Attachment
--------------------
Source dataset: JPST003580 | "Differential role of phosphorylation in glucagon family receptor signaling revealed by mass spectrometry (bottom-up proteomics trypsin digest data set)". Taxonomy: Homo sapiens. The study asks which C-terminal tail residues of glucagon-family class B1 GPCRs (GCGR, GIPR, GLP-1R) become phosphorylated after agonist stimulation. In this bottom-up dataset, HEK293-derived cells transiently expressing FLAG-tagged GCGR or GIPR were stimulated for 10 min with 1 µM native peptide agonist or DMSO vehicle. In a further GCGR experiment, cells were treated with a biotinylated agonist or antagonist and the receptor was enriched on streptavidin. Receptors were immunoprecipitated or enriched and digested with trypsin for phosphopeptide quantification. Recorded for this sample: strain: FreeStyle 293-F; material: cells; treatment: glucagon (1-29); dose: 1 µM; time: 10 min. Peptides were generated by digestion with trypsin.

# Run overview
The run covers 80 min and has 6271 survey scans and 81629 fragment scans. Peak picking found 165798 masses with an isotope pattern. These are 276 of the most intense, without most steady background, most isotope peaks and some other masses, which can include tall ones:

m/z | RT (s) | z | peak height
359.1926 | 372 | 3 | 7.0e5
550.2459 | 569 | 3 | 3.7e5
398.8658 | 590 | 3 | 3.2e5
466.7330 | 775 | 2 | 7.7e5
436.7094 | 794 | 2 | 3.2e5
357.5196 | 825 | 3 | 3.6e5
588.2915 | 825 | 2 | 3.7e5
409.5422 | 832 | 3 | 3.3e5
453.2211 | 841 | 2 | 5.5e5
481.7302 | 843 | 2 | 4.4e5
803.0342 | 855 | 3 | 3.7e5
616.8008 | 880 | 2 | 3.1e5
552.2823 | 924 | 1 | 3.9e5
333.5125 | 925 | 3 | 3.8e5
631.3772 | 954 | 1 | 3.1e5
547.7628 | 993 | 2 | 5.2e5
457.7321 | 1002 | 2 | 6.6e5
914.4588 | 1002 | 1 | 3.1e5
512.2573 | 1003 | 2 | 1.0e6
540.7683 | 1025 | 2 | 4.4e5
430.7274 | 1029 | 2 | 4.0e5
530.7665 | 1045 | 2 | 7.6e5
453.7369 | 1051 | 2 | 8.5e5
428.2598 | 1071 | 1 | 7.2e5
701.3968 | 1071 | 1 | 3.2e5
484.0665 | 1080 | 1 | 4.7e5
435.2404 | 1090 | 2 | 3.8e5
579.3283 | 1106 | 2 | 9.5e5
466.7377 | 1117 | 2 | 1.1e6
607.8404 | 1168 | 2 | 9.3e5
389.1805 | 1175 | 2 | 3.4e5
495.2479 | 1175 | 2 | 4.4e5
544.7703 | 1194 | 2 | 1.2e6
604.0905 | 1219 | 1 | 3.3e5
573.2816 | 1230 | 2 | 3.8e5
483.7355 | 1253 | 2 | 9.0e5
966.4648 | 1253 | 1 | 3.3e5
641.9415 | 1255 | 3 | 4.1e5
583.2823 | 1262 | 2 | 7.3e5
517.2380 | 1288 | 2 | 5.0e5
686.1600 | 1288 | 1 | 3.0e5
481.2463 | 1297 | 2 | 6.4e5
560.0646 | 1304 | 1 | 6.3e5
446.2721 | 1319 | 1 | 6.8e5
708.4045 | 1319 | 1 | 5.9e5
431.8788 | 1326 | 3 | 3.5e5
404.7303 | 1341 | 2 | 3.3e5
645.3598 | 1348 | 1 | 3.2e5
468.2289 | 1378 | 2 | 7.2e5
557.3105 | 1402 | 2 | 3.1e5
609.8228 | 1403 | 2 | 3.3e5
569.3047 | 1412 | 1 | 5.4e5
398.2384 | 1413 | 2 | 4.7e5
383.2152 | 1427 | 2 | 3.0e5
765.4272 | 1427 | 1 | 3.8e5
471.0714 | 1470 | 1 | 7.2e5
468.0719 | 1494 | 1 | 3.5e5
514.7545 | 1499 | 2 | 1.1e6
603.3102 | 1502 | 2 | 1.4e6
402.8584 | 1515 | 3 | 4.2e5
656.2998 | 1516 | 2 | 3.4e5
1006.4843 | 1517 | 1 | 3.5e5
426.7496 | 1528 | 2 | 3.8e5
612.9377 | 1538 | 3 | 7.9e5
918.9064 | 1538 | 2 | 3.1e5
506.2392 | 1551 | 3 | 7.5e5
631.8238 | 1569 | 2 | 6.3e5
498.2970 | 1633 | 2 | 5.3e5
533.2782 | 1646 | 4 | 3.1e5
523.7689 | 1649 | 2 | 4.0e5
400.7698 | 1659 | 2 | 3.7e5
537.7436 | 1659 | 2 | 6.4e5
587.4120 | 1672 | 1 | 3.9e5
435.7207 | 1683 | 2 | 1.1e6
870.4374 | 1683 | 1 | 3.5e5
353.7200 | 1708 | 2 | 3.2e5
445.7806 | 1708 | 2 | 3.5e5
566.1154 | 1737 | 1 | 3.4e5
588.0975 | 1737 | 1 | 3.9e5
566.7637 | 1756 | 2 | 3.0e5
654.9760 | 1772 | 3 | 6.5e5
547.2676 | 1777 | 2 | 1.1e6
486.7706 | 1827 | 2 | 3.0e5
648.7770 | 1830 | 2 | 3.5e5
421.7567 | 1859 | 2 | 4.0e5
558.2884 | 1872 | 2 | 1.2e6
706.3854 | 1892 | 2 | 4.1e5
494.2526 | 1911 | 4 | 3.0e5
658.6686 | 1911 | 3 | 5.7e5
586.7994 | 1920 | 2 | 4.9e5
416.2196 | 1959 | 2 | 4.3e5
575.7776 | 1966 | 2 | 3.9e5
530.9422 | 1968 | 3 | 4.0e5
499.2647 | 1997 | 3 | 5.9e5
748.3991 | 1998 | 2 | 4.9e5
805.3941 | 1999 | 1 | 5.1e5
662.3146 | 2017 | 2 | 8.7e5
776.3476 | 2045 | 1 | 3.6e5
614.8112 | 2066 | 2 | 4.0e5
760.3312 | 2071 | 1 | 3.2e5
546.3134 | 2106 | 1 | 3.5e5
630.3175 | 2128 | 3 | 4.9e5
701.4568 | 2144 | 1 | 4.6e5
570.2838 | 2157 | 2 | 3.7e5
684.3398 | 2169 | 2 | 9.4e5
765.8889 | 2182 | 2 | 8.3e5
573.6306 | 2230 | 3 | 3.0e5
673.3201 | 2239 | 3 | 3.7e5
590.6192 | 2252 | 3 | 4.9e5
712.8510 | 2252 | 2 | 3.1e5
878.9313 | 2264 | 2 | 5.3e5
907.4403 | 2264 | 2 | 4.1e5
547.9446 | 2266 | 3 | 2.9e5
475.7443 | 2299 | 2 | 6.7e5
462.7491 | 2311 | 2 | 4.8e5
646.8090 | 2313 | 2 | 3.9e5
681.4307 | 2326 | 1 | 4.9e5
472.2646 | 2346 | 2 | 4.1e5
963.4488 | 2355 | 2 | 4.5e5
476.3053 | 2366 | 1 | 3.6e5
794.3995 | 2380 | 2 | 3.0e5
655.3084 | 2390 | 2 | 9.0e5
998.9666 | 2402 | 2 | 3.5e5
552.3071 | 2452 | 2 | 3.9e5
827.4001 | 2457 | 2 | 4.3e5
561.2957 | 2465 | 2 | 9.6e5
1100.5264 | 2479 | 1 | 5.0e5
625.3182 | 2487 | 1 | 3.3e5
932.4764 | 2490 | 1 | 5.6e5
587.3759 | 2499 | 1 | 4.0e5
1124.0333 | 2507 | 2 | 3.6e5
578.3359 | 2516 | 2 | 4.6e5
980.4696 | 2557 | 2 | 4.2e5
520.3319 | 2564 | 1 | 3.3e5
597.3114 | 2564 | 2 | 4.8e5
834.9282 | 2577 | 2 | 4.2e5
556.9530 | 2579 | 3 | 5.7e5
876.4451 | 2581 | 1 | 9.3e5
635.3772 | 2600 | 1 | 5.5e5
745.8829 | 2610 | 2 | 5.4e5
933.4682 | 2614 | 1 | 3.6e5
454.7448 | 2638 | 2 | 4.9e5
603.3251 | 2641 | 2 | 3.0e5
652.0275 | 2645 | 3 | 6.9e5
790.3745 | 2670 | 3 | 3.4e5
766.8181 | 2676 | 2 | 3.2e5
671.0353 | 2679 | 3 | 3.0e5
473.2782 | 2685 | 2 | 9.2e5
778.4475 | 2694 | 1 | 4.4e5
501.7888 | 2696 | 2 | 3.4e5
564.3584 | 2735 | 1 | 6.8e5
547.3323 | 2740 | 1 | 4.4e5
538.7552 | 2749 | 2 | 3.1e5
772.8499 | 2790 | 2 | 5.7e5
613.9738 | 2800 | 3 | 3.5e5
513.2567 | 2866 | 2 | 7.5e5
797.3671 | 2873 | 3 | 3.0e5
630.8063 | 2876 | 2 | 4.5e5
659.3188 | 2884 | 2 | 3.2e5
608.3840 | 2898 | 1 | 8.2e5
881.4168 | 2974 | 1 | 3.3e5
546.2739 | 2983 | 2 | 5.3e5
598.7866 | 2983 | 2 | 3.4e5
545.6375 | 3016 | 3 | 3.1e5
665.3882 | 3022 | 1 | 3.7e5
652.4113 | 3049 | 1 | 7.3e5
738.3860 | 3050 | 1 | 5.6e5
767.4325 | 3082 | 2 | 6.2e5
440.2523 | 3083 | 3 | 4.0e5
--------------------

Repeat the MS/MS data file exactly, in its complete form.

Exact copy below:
Source dataset: JPST003580 | "Differential role of phosphorylation in glucagon family receptor signaling revealed by mass spectrometry (bottom-up proteomics trypsin digest data set)". Taxonomy: Homo sapiens. The study asks which C-terminal tail residues of glucagon-family class B1 GPCRs (GCGR, GIPR, GLP-1R) become phosphorylated after agonist stimulation. In this bottom-up dataset, HEK293-derived cells transiently expressing FLAG-tagged GCGR or GIPR were stimulated for 10 min with 1 µM native peptide agonist or DMSO vehicle. In a further GCGR experiment, cells were treated with a biotinylated agonist or antagonist and the receptor was enriched on streptavidin. Receptors were immunoprecipitated or enriched and digested with trypsin for phosphopeptide quantification. Recorded for this sample: strain: FreeStyle 293-F; material: cells; treatment: glucagon (1-29); dose: 1 µM; time: 10 min. Peptides were generated by digestion with trypsin.

# Run overview
The run covers 80 min and has 6271 survey scans and 81629 fragment scans. Peak picking found 165798 masses with an isotope pattern. These are 276 of the most intense, without most steady background, most isotope peaks and some other masses, which can include tall ones:

m/z | RT (s) | z | peak height
359.1926 | 372 | 3 | 7.0e5
550.2459 | 569 | 3 | 3.7e5
398.8658 | 590 | 3 | 3.2e5
466.7330 | 775 | 2 | 7.7e5
436.7094 | 794 | 2 | 3.2e5
357.5196 | 825 | 3 | 3.6e5
588.2915 | 825 | 2 | 3.7e5
409.5422 | 832 | 3 | 3.3e5
453.2211 | 841 | 2 | 5.5e5
481.7302 | 843 | 2 | 4.4e5
803.0342 | 855 | 3 | 3.7e5
616.8008 | 880 | 2 | 3.1e5
552.2823 | 924 | 1 | 3.9e5
333.5125 | 925 | 3 | 3.8e5
631.3772 | 954 | 1 | 3.1e5
547.7628 | 993 | 2 | 5.2e5
457.7321 | 1002 | 2 | 6.6e5
914.4588 | 1002 | 1 | 3.1e5
512.2573 | 1003 | 2 | 1.0e6
540.7683 | 1025 | 2 | 4.4e5
430.7274 | 1029 | 2 | 4.0e5
530.7665 | 1045 | 2 | 7.6e5
453.7369 | 1051 | 2 | 8.5e5
428.2598 | 1071 | 1 | 7.2e5
701.3968 | 1071 | 1 | 3.2e5
484.0665 | 1080 | 1 | 4.7e5
435.2404 | 1090 | 2 | 3.8e5
579.3283 | 1106 | 2 | 9.5e5
466.7377 | 1117 | 2 | 1.1e6
607.8404 | 1168 | 2 | 9.3e5
389.1805 | 1175 | 2 | 3.4e5
495.2479 | 1175 | 2 | 4.4e5
544.7703 | 1194 | 2 | 1.2e6
604.0905 | 1219 | 1 | 3.3e5
573.2816 | 1230 | 2 | 3.8e5
483.7355 | 1253 | 2 | 9.0e5
966.4648 | 1253 | 1 | 3.3e5
641.9415 | 1255 | 3 | 4.1e5
583.2823 | 1262 | 2 | 7.3e5
517.2380 | 1288 | 2 | 5.0e5
686.1600 | 1288 | 1 | 3.0e5
481.2463 | 1297 | 2 | 6.4e5
560.0646 | 1304 | 1 | 6.3e5
446.2721 | 1319 | 1 | 6.8e5
708.4045 | 1319 | 1 | 5.9e5
431.8788 | 1326 | 3 | 3.5e5
404.7303 | 1341 | 2 | 3.3e5
645.3598 | 1348 | 1 | 3.2e5
468.2289 | 1378 | 2 | 7.2e5
557.3105 | 1402 | 2 | 3.1e5
609.8228 | 1403 | 2 | 3.3e5
569.3047 | 1412 | 1 | 5.4e5
398.2384 | 1413 | 2 | 4.7e5
383.2152 | 1427 | 2 | 3.0e5
765.4272 | 1427 | 1 | 3.8e5
471.0714 | 1470 | 1 | 7.2e5
468.0719 | 1494 | 1 | 3.5e5
514.7545 | 1499 | 2 | 1.1e6
603.3102 | 1502 | 2 | 1.4e6
402.8584 | 1515 | 3 | 4.2e5
656.2998 | 1516 | 2 | 3.4e5
1006.4843 | 1517 | 1 | 3.5e5
426.7496 | 1528 | 2 | 3.8e5
612.9377 | 1538 | 3 | 7.9e5
918.9064 | 1538 | 2 | 3.1e5
506.2392 | 1551 | 3 | 7.5e5
631.8238 | 1569 | 2 | 6.3e5
498.2970 | 1633 | 2 | 5.3e5
533.2782 | 1646 | 4 | 3.1e5
523.7689 | 1649 | 2 | 4.0e5
400.7698 | 1659 | 2 | 3.7e5
537.7436 | 1659 | 2 | 6.4e5
587.4120 | 1672 | 1 | 3.9e5
435.7207 | 1683 | 2 | 1.1e6
870.4374 | 1683 | 1 | 3.5e5
353.7200 | 1708 | 2 | 3.2e5
445.7806 | 1708 | 2 | 3.5e5
566.1154 | 1737 | 1 | 3.4e5
588.0975 | 1737 | 1 | 3.9e5
566.7637 | 1756 | 2 | 3.0e5
654.9760 | 1772 | 3 | 6.5e5
547.2676 | 1777 | 2 | 1.1e6
486.7706 | 1827 | 2 | 3.0e5
648.7770 | 1830 | 2 | 3.5e5
421.7567 | 1859 | 2 | 4.0e5
558.2884 | 1872 | 2 | 1.2e6
706.3854 | 1892 | 2 | 4.1e5
494.2526 | 1911 | 4 | 3.0e5
658.6686 | 1911 | 3 | 5.7e5
586.7994 | 1920 | 2 | 4.9e5
416.2196 | 1959 | 2 | 4.3e5
575.7776 | 1966 | 2 | 3.9e5
530.9422 | 1968 | 3 | 4.0e5
499.2647 | 1997 | 3 | 5.9e5
748.3991 | 1998 | 2 | 4.9e5
805.3941 | 1999 | 1 | 5.1e5
662.3146 | 2017 | 2 | 8.7e5
776.3476 | 2045 | 1 | 3.6e5
614.8112 | 2066 | 2 | 4.0e5
760.3312 | 2071 | 1 | 3.2e5
546.3134 | 2106 | 1 | 3.5e5
630.3175 | 2128 | 3 | 4.9e5
701.4568 | 2144 | 1 | 4.6e5
570.2838 | 2157 | 2 | 3.7e5
684.3398 | 2169 | 2 | 9.4e5
765.8889 | 2182 | 2 | 8.3e5
573.6306 | 2230 | 3 | 3.0e5
673.3201 | 2239 | 3 | 3.7e5
590.6192 | 2252 | 3 | 4.9e5
712.8510 | 2252 | 2 | 3.1e5
878.9313 | 2264 | 2 | 5.3e5
907.4403 | 2264 | 2 | 4.1e5
547.9446 | 2266 | 3 | 2.9e5
475.7443 | 2299 | 2 | 6.7e5
462.7491 | 2311 | 2 | 4.8e5
646.8090 | 2313 | 2 | 3.9e5
681.4307 | 2326 | 1 | 4.9e5
472.2646 | 2346 | 2 | 4.1e5
963.4488 | 2355 | 2 | 4.5e5
476.3053 | 2366 | 1 | 3.6e5
794.3995 | 2380 | 2 | 3.0e5
655.3084 | 2390 | 2 | 9.0e5
998.9666 | 2402 | 2 | 3.5e5
552.3071 | 2452 | 2 | 3.9e5
827.4001 | 2457 | 2 | 4.3e5
561.2957 | 2465 | 2 | 9.6e5
1100.5264 | 2479 | 1 | 5.0e5
625.3182 | 2487 | 1 | 3.3e5
932.4764 | 2490 | 1 | 5.6e5
587.3759 | 2499 | 1 | 4.0e5
1124.0333 | 2507 | 2 | 3.6e5
578.3359 | 2516 | 2 | 4.6e5
980.4696 | 2557 | 2 | 4.2e5
520.3319 | 2564 | 1 | 3.3e5
597.3114 | 2564 | 2 | 4.8e5
834.9282 | 2577 | 2 | 4.2e5
556.9530 | 2579 | 3 | 5.7e5
876.4451 | 2581 | 1 | 9.3e5
635.3772 | 2600 | 1 | 5.5e5
745.8829 | 2610 | 2 | 5.4e5
933.4682 | 2614 | 1 | 3.6e5
454.7448 | 2638 | 2 | 4.9e5
603.3251 | 2641 | 2 | 3.0e5
652.0275 | 2645 | 3 | 6.9e5
790.3745 | 2670 | 3 | 3.4e5
766.8181 | 2676 | 2 | 3.2e5
671.0353 | 2679 | 3 | 3.0e5
473.2782 | 2685 | 2 | 9.2e5
778.4475 | 2694 | 1 | 4.4e5
501.7888 | 2696 | 2 | 3.4e5
564.3584 | 2735 | 1 | 6.8e5
547.3323 | 2740 | 1 | 4.4e5
538.7552 | 2749 | 2 | 3.1e5
772.8499 | 2790 | 2 | 5.7e5
613.9738 | 2800 | 3 | 3.5e5
513.2567 | 2866 | 2 | 7.5e5
797.3671 | 2873 | 3 | 3.0e5
630.8063 | 2876 | 2 | 4.5e5
659.3188 | 2884 | 2 | 3.2e5
608.3840 | 2898 | 1 | 8.2e5
881.4168 | 2974 | 1 | 3.3e5
546.2739 | 2983 | 2 | 5.3e5
598.7866 | 2983 | 2 | 3.4e5
545.6375 | 3016 | 3 | 3.1e5
665.3882 | 3022 | 1 | 3.7e5
652.4113 | 3049 | 1 | 7.3e5
738.3860 | 3050 | 1 | 5.6e5
767.4325 | 3082 | 2 | 6.2e5
440.2523 | 3083 | 3 | 4.0e5